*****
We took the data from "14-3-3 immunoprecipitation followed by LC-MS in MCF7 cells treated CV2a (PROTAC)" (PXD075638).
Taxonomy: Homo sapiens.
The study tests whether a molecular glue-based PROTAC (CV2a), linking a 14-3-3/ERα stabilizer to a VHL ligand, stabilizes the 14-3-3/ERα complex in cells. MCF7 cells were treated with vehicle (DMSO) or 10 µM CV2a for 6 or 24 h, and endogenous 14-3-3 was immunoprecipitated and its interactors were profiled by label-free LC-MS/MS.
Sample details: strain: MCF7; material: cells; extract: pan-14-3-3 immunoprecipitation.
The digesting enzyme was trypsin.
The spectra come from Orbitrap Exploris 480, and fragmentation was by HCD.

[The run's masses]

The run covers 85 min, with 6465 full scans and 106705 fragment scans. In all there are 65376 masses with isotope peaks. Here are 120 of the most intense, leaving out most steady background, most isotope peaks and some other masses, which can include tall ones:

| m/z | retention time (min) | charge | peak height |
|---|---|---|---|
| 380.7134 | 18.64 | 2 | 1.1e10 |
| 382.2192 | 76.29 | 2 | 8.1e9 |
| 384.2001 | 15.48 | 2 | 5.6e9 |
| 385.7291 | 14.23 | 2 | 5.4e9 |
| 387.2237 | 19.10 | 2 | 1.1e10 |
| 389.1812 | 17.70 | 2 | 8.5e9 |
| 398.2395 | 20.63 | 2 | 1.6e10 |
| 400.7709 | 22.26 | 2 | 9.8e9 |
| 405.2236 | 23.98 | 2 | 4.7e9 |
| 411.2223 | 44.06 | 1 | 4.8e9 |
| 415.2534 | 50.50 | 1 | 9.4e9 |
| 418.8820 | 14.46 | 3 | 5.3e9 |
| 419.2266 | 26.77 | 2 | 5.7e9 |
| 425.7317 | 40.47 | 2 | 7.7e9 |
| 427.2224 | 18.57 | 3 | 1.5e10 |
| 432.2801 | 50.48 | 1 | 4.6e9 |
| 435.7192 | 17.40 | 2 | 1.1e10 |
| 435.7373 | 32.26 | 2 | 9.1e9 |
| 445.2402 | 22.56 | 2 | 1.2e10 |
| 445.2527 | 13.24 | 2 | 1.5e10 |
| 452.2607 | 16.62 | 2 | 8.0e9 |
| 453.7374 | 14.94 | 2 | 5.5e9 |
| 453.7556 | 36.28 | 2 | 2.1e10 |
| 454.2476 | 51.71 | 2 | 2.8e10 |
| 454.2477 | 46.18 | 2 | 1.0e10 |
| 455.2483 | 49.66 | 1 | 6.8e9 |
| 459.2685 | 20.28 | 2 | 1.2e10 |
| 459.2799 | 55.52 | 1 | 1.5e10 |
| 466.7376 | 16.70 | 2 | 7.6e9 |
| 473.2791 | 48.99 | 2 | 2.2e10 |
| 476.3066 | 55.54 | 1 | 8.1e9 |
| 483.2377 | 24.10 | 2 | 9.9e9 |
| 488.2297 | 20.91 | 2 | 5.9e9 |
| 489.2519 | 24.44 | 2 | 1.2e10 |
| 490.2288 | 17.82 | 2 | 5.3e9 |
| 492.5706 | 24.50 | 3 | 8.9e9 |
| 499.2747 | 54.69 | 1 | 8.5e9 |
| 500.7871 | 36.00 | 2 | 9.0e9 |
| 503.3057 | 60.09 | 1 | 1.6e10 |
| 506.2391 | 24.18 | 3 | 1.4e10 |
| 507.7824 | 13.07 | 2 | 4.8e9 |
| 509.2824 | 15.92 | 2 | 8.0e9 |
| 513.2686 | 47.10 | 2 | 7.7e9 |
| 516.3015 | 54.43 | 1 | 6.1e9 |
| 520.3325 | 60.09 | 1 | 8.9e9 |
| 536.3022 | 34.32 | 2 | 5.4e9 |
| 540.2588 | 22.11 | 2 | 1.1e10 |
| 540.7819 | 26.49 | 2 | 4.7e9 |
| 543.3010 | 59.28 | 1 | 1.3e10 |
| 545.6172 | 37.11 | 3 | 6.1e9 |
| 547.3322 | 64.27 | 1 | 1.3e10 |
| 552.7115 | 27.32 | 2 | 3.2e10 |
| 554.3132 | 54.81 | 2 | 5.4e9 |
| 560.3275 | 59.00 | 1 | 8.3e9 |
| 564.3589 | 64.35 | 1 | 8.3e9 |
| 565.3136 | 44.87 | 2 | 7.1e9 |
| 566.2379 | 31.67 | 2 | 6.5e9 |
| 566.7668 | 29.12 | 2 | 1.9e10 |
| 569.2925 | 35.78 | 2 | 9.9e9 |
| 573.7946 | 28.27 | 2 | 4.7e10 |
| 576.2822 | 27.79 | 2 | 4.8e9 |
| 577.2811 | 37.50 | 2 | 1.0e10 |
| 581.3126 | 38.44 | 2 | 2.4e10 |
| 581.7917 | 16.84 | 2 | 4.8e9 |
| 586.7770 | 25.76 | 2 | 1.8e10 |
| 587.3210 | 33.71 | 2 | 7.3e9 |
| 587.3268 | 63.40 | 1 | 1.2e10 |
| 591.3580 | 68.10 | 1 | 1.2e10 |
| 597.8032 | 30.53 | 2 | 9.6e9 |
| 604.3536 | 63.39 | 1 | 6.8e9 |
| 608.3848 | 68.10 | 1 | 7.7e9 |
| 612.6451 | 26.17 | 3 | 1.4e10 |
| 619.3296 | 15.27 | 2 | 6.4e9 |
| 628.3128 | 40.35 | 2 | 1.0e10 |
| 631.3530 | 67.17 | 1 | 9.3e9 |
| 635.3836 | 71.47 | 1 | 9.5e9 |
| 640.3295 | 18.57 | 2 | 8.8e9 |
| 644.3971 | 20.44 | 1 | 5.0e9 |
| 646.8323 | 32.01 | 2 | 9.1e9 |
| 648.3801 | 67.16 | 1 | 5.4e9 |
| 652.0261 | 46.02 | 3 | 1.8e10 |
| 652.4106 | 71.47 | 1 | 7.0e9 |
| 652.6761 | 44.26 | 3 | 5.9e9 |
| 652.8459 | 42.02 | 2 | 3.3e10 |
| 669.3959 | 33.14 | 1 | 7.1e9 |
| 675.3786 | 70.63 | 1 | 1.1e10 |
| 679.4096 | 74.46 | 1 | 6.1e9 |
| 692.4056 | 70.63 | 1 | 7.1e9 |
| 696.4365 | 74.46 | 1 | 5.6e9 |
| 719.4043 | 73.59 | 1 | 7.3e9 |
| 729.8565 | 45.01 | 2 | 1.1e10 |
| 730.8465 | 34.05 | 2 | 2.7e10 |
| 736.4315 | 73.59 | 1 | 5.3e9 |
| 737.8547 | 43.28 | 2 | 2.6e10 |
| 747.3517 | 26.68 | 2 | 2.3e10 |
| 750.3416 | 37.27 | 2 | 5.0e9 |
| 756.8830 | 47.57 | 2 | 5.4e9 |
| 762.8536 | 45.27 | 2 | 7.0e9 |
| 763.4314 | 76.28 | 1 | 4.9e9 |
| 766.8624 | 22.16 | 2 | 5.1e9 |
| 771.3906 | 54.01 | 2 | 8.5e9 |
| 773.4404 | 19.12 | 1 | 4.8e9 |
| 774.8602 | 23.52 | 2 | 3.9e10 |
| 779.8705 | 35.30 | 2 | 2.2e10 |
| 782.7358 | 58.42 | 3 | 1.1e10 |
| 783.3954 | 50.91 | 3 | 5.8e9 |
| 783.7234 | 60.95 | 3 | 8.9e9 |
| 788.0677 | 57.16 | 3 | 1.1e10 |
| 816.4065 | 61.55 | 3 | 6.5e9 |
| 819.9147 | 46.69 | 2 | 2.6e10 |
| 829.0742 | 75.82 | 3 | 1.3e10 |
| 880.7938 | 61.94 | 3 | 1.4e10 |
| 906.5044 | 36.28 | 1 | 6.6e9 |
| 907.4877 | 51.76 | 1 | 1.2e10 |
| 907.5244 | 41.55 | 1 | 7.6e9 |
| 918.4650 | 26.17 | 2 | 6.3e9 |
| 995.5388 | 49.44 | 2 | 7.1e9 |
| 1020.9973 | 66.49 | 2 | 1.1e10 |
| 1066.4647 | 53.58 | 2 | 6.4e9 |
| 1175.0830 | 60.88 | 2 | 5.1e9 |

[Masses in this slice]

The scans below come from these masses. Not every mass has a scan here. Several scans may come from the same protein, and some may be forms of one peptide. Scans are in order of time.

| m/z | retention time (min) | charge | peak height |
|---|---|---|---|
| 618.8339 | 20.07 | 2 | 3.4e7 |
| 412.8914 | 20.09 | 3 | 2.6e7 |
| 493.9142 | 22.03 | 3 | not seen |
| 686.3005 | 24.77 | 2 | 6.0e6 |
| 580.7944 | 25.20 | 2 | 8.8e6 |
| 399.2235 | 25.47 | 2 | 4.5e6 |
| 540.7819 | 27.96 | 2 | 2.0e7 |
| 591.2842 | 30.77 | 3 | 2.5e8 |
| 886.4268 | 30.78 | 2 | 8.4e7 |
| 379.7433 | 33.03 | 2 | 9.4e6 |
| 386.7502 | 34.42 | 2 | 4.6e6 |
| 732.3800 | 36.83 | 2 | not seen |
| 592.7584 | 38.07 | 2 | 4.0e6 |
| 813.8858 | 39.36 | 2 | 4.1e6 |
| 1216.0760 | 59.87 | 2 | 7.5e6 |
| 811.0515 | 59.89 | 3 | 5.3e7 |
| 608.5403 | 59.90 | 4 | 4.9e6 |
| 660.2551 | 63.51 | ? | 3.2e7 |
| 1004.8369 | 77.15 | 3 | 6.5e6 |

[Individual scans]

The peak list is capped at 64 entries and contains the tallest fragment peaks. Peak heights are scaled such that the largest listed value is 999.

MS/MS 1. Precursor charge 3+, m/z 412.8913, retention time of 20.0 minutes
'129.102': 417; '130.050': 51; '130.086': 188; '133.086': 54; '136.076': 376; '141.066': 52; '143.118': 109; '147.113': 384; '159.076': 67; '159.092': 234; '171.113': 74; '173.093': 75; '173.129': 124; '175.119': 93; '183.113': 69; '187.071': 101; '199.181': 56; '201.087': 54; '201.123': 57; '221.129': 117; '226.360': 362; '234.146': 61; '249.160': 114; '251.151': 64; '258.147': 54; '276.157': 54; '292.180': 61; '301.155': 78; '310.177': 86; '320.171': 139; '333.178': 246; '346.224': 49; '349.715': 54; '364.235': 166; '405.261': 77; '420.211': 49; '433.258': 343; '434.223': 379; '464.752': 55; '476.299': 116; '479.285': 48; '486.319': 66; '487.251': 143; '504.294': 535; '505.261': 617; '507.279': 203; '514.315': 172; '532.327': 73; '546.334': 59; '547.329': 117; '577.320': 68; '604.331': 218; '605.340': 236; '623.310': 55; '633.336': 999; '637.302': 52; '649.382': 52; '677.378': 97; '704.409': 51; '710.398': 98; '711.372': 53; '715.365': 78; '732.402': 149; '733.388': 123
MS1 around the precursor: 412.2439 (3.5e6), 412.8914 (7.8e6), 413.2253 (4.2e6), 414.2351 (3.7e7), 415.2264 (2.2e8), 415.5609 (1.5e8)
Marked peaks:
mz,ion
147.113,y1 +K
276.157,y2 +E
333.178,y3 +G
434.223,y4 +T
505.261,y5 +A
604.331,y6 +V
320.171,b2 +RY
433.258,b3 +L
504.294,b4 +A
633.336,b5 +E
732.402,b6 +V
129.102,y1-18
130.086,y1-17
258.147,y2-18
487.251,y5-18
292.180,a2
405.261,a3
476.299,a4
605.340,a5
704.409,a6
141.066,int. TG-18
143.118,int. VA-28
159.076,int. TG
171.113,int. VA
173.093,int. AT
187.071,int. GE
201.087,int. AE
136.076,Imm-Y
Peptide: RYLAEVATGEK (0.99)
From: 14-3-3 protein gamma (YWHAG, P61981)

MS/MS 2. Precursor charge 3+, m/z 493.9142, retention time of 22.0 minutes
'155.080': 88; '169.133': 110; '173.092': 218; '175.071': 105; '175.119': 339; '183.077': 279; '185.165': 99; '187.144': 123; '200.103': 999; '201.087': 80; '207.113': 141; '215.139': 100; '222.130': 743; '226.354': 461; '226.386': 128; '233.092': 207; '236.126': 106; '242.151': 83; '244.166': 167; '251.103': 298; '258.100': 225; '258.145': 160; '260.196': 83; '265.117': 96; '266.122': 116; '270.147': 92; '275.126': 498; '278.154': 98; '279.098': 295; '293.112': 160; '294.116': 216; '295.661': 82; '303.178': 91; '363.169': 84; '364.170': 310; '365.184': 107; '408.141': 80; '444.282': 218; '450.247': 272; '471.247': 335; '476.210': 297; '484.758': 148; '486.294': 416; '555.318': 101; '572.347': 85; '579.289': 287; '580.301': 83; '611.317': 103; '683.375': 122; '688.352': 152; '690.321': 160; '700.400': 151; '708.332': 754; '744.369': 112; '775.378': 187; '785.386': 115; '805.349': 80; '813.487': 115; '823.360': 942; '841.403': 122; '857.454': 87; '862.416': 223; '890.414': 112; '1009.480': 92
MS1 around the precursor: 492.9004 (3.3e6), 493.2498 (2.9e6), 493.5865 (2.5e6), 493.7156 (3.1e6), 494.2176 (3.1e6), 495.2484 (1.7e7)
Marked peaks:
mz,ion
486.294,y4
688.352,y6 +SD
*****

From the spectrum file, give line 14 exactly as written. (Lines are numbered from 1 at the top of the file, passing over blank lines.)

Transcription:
| 385.7291 | 14.23 | 2 | 5.4e9 |